Andy Brahms couldn’t be happier. On our stroll through his Fort Lauderdale, Fla., offices, the president of Armchem International checks in with his employees, sees the orders continually coming in and products shipping out. Business is good. Business is steady — so steady there’s room for growth. The company is evaluating three prospective employees to add to the sales team, which already stands at 80 people.

It’s a long way from the days of Brahms’ solo operation selling janitorial products out of his garage.

“I didn’t want anyone to work for me,” he says. “I didn’t have a desire to be in business and have people work under me. I liked the freedom of being on my own, not answering to anyone.”

But in the 30-plus years since Armchem International opened its doors, that attitude has changed — and today Brahms’ 140 employees include his father, mother, two brothers, son and even his longtime girlfriend, Melissa.

Armchem International has never been stronger and Brahms says he owes a lot of that newfound success to the recession. Most distributors would prefer that the Great Recession never happened as the economic downturn slashed revenues and closed the doors of many suppliers. But for Brahms, it was a wake-up call.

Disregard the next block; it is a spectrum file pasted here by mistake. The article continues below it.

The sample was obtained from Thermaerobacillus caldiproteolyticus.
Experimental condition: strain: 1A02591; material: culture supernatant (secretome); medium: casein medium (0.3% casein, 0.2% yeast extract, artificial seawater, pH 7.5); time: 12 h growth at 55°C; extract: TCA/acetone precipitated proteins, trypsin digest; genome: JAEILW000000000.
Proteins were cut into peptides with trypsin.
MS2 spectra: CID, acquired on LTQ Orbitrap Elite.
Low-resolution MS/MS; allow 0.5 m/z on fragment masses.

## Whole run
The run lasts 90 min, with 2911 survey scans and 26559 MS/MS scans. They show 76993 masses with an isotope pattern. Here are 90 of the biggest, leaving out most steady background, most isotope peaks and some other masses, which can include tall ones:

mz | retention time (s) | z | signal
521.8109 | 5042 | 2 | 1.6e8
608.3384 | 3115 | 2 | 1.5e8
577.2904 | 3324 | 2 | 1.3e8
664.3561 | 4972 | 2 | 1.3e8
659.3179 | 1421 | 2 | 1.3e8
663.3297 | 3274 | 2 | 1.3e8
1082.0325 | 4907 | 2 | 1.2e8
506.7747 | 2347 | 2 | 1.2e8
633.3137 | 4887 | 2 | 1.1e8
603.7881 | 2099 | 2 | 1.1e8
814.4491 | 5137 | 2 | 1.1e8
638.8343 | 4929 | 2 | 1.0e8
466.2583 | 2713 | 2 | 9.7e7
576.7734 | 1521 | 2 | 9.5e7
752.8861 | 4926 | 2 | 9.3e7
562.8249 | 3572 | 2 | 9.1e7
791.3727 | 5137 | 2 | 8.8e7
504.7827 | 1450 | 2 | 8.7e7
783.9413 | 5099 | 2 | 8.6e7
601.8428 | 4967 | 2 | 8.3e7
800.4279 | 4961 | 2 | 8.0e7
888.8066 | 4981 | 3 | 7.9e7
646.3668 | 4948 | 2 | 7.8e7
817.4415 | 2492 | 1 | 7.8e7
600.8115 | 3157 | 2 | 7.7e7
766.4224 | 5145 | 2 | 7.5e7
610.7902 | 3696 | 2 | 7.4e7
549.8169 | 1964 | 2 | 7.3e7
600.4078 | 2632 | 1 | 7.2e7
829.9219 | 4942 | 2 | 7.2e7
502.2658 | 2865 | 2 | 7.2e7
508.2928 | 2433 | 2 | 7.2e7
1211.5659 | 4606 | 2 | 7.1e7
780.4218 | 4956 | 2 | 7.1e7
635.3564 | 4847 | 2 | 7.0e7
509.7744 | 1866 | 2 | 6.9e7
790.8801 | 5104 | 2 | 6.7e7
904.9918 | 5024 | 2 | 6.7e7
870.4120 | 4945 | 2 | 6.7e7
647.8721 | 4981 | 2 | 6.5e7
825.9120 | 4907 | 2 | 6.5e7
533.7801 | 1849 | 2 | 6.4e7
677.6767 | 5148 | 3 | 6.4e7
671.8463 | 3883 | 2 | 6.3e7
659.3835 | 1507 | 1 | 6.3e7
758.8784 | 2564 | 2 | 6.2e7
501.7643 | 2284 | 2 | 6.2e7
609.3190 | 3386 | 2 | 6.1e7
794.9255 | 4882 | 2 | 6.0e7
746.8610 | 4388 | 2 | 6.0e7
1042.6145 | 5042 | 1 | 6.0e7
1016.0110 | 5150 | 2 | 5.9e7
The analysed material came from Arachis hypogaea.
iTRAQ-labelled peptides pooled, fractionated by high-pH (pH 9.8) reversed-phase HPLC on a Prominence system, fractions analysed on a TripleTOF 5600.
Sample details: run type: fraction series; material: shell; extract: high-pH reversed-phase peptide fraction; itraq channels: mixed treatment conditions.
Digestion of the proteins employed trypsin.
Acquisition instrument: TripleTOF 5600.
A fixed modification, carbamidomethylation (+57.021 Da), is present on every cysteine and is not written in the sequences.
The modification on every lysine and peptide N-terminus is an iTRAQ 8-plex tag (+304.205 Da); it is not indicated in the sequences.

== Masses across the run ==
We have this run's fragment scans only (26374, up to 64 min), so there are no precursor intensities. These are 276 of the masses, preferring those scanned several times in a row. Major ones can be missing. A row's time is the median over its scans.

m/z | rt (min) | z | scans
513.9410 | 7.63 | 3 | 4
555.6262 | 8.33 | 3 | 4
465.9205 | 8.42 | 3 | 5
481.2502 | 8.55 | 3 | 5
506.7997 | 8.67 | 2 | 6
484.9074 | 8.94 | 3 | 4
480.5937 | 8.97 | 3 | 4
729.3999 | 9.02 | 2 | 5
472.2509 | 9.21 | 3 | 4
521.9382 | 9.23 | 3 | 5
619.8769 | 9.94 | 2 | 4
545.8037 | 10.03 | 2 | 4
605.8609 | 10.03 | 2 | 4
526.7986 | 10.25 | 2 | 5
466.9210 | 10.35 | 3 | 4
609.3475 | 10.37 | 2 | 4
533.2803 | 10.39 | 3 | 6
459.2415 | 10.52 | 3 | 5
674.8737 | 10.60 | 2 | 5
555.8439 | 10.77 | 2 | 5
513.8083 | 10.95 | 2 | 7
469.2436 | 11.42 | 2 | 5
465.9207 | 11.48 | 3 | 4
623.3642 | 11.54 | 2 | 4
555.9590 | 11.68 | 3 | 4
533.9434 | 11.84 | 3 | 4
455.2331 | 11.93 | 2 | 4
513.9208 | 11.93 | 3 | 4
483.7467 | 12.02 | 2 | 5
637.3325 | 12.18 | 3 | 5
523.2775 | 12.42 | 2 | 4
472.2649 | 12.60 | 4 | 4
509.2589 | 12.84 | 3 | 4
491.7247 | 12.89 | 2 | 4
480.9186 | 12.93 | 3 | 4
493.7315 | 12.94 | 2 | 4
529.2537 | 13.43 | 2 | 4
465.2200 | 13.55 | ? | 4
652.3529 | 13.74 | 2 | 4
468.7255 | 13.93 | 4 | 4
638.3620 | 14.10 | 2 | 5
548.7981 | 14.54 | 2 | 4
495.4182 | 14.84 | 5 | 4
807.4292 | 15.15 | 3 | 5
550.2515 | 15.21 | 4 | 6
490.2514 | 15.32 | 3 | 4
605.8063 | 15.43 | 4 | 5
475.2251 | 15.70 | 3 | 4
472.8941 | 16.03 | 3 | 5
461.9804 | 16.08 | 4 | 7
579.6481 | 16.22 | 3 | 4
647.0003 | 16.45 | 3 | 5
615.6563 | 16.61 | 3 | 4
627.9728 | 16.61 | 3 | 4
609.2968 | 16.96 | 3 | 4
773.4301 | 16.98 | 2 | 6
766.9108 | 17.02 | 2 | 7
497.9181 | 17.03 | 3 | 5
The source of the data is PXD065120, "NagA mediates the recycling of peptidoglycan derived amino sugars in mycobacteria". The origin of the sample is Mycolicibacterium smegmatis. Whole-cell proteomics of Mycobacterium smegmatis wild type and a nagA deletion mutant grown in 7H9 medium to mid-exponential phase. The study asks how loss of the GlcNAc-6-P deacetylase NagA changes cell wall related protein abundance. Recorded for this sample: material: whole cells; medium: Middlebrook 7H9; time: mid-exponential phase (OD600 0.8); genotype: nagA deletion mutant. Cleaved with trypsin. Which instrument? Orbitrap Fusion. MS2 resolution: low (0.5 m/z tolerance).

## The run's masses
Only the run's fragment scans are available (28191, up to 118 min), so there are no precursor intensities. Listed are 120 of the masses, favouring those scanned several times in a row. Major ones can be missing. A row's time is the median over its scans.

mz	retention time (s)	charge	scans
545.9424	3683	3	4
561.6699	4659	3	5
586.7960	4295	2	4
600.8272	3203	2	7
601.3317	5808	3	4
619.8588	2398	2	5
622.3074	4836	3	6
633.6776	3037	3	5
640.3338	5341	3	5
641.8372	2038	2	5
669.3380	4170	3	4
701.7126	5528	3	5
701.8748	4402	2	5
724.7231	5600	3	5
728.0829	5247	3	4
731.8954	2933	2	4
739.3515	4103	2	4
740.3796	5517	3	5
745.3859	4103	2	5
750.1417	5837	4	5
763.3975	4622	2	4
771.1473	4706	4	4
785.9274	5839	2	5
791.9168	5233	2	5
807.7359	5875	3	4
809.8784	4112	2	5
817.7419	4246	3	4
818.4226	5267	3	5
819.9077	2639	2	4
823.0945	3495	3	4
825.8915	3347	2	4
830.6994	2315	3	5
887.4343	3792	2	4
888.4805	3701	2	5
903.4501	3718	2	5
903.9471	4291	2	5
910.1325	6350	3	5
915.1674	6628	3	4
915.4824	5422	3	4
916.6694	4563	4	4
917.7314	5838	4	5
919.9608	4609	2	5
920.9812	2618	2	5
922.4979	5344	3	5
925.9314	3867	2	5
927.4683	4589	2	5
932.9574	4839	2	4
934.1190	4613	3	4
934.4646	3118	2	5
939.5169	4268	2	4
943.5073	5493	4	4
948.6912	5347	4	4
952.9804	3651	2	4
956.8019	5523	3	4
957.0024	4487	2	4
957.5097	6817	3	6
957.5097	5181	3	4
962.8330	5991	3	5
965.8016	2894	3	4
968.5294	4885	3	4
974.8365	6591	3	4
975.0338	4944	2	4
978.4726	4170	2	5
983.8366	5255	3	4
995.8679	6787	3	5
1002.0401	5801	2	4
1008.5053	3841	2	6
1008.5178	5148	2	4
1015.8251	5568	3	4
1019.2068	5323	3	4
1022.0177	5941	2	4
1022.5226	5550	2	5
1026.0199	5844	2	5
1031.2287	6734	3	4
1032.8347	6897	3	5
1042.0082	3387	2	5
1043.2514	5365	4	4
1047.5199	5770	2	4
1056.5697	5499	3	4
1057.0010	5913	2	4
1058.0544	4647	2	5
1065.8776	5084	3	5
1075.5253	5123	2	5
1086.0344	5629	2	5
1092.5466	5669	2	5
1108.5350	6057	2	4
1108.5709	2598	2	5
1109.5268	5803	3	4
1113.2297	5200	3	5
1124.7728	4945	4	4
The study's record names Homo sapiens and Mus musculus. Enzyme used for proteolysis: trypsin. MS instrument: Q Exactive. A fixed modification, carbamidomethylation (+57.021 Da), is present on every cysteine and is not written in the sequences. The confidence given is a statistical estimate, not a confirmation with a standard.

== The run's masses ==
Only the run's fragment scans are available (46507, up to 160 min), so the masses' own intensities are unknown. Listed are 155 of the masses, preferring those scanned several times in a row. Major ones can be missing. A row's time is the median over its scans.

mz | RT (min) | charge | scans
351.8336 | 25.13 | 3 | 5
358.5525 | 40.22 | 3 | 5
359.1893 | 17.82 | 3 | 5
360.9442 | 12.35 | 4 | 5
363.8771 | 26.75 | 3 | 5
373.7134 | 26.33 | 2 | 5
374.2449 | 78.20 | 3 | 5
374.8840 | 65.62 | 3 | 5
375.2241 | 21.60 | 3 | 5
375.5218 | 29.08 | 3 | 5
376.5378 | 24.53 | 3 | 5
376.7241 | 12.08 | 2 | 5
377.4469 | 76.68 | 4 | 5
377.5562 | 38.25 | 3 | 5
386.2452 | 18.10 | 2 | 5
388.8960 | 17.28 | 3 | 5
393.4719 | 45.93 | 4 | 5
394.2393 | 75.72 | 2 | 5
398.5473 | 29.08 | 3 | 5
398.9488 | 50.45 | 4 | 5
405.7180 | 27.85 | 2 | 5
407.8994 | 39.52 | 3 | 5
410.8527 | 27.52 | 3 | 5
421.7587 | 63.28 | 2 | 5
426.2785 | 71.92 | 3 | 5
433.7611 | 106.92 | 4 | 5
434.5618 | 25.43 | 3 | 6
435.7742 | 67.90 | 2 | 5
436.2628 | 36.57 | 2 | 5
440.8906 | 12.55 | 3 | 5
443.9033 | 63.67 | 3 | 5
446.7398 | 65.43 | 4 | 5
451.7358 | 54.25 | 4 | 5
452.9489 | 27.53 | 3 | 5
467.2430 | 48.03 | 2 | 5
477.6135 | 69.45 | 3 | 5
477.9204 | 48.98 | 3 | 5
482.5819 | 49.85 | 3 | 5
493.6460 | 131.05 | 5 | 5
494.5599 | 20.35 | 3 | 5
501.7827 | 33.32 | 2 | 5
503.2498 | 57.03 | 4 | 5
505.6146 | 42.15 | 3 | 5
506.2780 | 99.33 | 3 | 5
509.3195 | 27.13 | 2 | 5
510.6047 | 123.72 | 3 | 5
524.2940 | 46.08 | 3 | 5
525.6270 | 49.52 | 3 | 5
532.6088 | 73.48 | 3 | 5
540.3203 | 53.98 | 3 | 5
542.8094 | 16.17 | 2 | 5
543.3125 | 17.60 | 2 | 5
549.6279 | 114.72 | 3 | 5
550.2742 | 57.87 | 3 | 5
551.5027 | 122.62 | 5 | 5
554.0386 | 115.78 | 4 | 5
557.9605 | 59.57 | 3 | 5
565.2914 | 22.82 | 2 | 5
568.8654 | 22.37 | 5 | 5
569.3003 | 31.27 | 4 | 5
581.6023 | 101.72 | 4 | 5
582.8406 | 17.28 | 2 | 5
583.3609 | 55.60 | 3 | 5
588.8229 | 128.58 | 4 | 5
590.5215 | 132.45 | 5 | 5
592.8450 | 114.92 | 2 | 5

“During the recession I hit a brick wall,” Brahms says. “Accounts were dropping like flies through no fault of our own. I felt that if I just sat on the sidelines and didn’t invest, business would get worse.”

What resulted was an ambitious plan to increase sales and grow the company by expanding sales territory, hiring more reps and manufacturing its own private label products. As Brahms’ smile when he talks indicates, it worked.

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Lead Generation In A Bad Economy